Scientists seek to create reliable early warning systems that accurately estimate the magnitude of an earthquake within the first seconds of rupture. In this paper published by the Bulletin of the Seismological Society of America, authors S. Murphy of University College Dublin, Ireland and S. Nielsen of the Instituto Nazionale di Geofisica e Vulcanologia, Roma, Italy look at the idea that an earthquake's final size can be determined during its initiation, rather than something that only becomes apparent at the end of the rupture.
They found that, while this may be true over a small range of earthquake sizes, it is unlikely to hold for the larger magnitudes, limiting its applicability for early warning systems.
Alternatively, the authors found that rapid magnitude estimation could be better explained in terms of what seismic stations capture of an earthquake in a few seconds. This section is generally quite large and is dependent on the relative position of the station to the fault. Therefore using a number of seismic stations around an earthquake fault, as is the case in early warning systems, the size of the earthquake can be quickly estimated.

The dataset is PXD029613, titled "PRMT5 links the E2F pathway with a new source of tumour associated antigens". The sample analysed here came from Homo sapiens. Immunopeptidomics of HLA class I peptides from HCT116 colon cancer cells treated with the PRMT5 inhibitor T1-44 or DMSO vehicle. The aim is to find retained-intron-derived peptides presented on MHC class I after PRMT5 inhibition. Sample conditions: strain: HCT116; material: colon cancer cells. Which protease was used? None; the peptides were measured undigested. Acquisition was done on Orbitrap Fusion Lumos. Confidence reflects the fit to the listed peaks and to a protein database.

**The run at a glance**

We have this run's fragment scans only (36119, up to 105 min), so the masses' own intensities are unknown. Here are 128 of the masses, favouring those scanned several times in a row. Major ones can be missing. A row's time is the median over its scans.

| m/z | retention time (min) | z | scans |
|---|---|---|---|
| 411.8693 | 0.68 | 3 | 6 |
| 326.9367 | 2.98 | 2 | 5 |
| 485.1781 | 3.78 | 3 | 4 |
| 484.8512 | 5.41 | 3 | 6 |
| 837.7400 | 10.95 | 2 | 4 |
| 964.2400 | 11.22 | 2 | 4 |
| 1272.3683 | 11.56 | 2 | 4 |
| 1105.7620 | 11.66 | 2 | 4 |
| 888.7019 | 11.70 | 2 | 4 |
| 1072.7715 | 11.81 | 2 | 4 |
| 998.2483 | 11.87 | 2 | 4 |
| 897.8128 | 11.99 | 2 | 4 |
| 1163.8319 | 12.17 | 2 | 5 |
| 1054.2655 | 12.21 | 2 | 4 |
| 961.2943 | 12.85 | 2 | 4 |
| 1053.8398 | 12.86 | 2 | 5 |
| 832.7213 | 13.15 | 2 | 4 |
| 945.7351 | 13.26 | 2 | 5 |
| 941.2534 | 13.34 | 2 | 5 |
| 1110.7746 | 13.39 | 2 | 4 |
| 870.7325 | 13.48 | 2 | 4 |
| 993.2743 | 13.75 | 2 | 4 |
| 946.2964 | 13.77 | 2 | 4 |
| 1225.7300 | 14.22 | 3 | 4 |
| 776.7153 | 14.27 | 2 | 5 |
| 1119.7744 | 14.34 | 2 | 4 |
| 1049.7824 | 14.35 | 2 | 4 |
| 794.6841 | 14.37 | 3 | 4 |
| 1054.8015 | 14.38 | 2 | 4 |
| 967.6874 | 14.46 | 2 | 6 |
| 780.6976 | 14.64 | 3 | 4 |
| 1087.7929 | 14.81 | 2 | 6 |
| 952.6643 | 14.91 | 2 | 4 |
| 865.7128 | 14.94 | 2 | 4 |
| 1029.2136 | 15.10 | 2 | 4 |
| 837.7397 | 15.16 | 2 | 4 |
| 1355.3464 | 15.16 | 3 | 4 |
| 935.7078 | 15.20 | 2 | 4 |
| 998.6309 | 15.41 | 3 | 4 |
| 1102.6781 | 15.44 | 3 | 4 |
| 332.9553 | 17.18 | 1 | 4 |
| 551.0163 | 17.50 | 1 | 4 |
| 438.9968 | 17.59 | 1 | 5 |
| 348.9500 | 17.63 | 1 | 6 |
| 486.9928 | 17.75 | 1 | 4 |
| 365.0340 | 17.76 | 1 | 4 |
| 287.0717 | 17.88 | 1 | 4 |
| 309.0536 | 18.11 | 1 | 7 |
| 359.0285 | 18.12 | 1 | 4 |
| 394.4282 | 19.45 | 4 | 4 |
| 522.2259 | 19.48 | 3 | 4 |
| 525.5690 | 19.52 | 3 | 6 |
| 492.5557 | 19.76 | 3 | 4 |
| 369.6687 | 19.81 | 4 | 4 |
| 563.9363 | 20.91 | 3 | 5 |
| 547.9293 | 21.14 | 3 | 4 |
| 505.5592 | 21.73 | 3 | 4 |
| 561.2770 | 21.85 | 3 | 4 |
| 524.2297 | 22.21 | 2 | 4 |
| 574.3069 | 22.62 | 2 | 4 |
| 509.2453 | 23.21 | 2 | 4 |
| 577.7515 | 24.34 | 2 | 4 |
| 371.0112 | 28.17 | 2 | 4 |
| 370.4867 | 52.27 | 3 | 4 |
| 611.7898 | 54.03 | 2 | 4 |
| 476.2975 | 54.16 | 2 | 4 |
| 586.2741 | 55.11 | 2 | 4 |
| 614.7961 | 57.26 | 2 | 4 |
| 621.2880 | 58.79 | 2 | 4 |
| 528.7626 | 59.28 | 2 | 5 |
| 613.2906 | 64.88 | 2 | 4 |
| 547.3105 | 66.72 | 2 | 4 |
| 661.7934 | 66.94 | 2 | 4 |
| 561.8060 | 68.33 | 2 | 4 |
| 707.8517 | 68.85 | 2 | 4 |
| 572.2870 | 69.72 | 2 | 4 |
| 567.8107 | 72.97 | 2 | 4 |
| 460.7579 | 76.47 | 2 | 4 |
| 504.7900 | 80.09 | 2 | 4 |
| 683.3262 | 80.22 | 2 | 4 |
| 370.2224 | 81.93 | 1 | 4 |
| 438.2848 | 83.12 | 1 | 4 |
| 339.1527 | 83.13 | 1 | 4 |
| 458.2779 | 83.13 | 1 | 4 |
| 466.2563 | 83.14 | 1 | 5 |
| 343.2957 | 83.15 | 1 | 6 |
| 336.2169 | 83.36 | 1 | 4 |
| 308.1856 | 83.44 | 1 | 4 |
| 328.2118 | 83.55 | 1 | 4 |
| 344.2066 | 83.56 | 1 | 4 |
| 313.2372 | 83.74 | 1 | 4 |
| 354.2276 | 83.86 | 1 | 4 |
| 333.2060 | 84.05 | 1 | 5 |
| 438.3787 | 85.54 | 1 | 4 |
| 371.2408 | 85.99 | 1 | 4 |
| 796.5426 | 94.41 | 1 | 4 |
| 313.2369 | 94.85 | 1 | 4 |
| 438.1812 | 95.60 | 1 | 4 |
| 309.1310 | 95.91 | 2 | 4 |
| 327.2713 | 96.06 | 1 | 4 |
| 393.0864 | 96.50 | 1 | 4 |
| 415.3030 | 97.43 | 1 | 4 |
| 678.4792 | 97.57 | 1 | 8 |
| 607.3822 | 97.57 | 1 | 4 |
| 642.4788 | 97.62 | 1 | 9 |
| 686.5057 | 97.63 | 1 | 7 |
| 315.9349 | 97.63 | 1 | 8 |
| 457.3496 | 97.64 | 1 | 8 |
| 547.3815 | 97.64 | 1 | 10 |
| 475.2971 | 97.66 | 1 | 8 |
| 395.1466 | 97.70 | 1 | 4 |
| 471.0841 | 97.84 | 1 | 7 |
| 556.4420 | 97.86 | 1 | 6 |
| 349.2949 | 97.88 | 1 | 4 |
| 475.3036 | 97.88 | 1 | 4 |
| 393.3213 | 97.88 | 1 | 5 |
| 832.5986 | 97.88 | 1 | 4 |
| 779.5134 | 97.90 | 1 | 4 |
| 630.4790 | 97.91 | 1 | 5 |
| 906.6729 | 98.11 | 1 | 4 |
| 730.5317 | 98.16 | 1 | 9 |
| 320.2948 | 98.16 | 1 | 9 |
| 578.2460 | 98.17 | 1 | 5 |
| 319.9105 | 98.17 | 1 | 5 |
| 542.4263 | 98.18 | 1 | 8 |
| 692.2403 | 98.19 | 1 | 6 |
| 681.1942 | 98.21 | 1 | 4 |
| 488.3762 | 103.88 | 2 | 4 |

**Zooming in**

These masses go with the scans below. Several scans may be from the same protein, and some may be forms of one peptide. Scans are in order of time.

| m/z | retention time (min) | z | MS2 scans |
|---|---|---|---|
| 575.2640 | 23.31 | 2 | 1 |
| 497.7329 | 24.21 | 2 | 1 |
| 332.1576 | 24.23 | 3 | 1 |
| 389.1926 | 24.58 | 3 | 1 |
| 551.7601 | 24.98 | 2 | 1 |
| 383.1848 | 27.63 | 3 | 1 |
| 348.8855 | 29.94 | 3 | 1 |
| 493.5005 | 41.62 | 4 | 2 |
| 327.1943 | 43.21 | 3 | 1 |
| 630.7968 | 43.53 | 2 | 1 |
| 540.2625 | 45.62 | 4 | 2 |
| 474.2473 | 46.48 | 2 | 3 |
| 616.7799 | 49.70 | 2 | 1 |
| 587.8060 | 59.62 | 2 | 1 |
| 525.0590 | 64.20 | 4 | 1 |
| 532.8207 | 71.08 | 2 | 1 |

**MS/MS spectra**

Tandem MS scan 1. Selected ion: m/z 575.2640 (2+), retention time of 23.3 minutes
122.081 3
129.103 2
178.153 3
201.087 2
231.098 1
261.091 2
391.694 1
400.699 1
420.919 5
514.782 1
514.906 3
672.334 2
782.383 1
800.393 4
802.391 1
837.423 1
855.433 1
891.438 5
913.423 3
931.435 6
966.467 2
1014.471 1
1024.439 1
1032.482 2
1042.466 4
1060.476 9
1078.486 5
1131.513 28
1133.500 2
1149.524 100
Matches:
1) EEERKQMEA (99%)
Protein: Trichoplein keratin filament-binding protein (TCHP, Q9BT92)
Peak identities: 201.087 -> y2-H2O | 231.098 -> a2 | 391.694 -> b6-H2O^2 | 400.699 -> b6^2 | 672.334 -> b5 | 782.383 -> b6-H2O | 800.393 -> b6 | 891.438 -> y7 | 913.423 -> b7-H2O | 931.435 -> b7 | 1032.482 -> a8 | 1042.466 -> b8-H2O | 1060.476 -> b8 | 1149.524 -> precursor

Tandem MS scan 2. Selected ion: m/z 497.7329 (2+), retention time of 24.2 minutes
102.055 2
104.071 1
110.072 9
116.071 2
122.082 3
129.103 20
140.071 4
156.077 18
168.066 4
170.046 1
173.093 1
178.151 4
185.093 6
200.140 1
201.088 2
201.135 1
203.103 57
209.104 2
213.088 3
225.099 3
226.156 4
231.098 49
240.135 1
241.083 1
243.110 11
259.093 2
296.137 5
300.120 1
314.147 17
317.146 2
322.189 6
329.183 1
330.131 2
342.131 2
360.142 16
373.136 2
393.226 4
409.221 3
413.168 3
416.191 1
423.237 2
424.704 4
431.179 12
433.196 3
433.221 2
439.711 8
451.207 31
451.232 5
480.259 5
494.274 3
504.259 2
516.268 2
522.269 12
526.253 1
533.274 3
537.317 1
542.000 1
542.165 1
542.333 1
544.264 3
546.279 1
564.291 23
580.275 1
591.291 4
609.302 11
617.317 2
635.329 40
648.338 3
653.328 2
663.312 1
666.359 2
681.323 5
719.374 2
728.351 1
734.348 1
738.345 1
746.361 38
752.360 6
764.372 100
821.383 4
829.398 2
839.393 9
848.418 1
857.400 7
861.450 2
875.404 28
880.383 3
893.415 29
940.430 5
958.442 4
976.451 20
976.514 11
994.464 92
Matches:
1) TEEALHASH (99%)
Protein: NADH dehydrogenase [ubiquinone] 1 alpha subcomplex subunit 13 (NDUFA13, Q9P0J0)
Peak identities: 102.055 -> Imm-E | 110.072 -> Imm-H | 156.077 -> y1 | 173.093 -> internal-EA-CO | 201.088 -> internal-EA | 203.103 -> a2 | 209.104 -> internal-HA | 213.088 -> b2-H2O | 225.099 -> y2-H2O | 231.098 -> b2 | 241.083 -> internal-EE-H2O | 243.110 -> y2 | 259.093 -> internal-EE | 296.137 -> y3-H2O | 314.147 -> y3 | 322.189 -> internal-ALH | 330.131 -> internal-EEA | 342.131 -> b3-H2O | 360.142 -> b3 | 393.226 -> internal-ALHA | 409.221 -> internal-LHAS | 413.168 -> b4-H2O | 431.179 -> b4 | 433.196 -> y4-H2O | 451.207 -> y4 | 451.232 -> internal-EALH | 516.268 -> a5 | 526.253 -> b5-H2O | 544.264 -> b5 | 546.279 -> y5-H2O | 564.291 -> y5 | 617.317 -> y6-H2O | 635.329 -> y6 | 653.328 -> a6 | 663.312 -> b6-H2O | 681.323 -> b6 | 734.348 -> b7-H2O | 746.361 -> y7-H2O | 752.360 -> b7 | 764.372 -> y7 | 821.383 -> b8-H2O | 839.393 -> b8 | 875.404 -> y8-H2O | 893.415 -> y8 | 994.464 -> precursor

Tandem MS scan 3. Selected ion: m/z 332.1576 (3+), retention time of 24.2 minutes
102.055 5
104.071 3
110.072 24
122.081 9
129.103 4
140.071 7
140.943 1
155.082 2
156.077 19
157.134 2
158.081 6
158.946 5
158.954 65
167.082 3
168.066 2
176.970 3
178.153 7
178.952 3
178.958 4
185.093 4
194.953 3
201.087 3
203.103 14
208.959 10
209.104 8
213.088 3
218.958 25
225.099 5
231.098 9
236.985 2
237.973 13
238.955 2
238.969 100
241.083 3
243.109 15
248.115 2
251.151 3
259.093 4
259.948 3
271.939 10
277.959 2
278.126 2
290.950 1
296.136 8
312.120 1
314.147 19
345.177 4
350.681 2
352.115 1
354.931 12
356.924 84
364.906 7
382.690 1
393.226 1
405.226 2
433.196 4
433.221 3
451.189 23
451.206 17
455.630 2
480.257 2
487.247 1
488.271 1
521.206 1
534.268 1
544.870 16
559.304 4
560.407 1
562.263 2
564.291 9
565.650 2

This explanation shows a scaling between ground motion and final earthquake size similar to that observed from seismograms. The authors found that this relationship breaks down for very large earthquakes, i.e. earthquakes with a magnitude greater than 6.5. In these cases, the seismic stations no longer capture the edges of the fault in a few seconds due to the large area of the fault. When this happens, the authors suggest that early warning systems which use the peak ground displacement technique for estimating earthquake size, shall underestimate the size of the earthquake.
Source: Seismological Society of America
Explore further: Small tsunami seen near epicenter of Papua New Guinea quake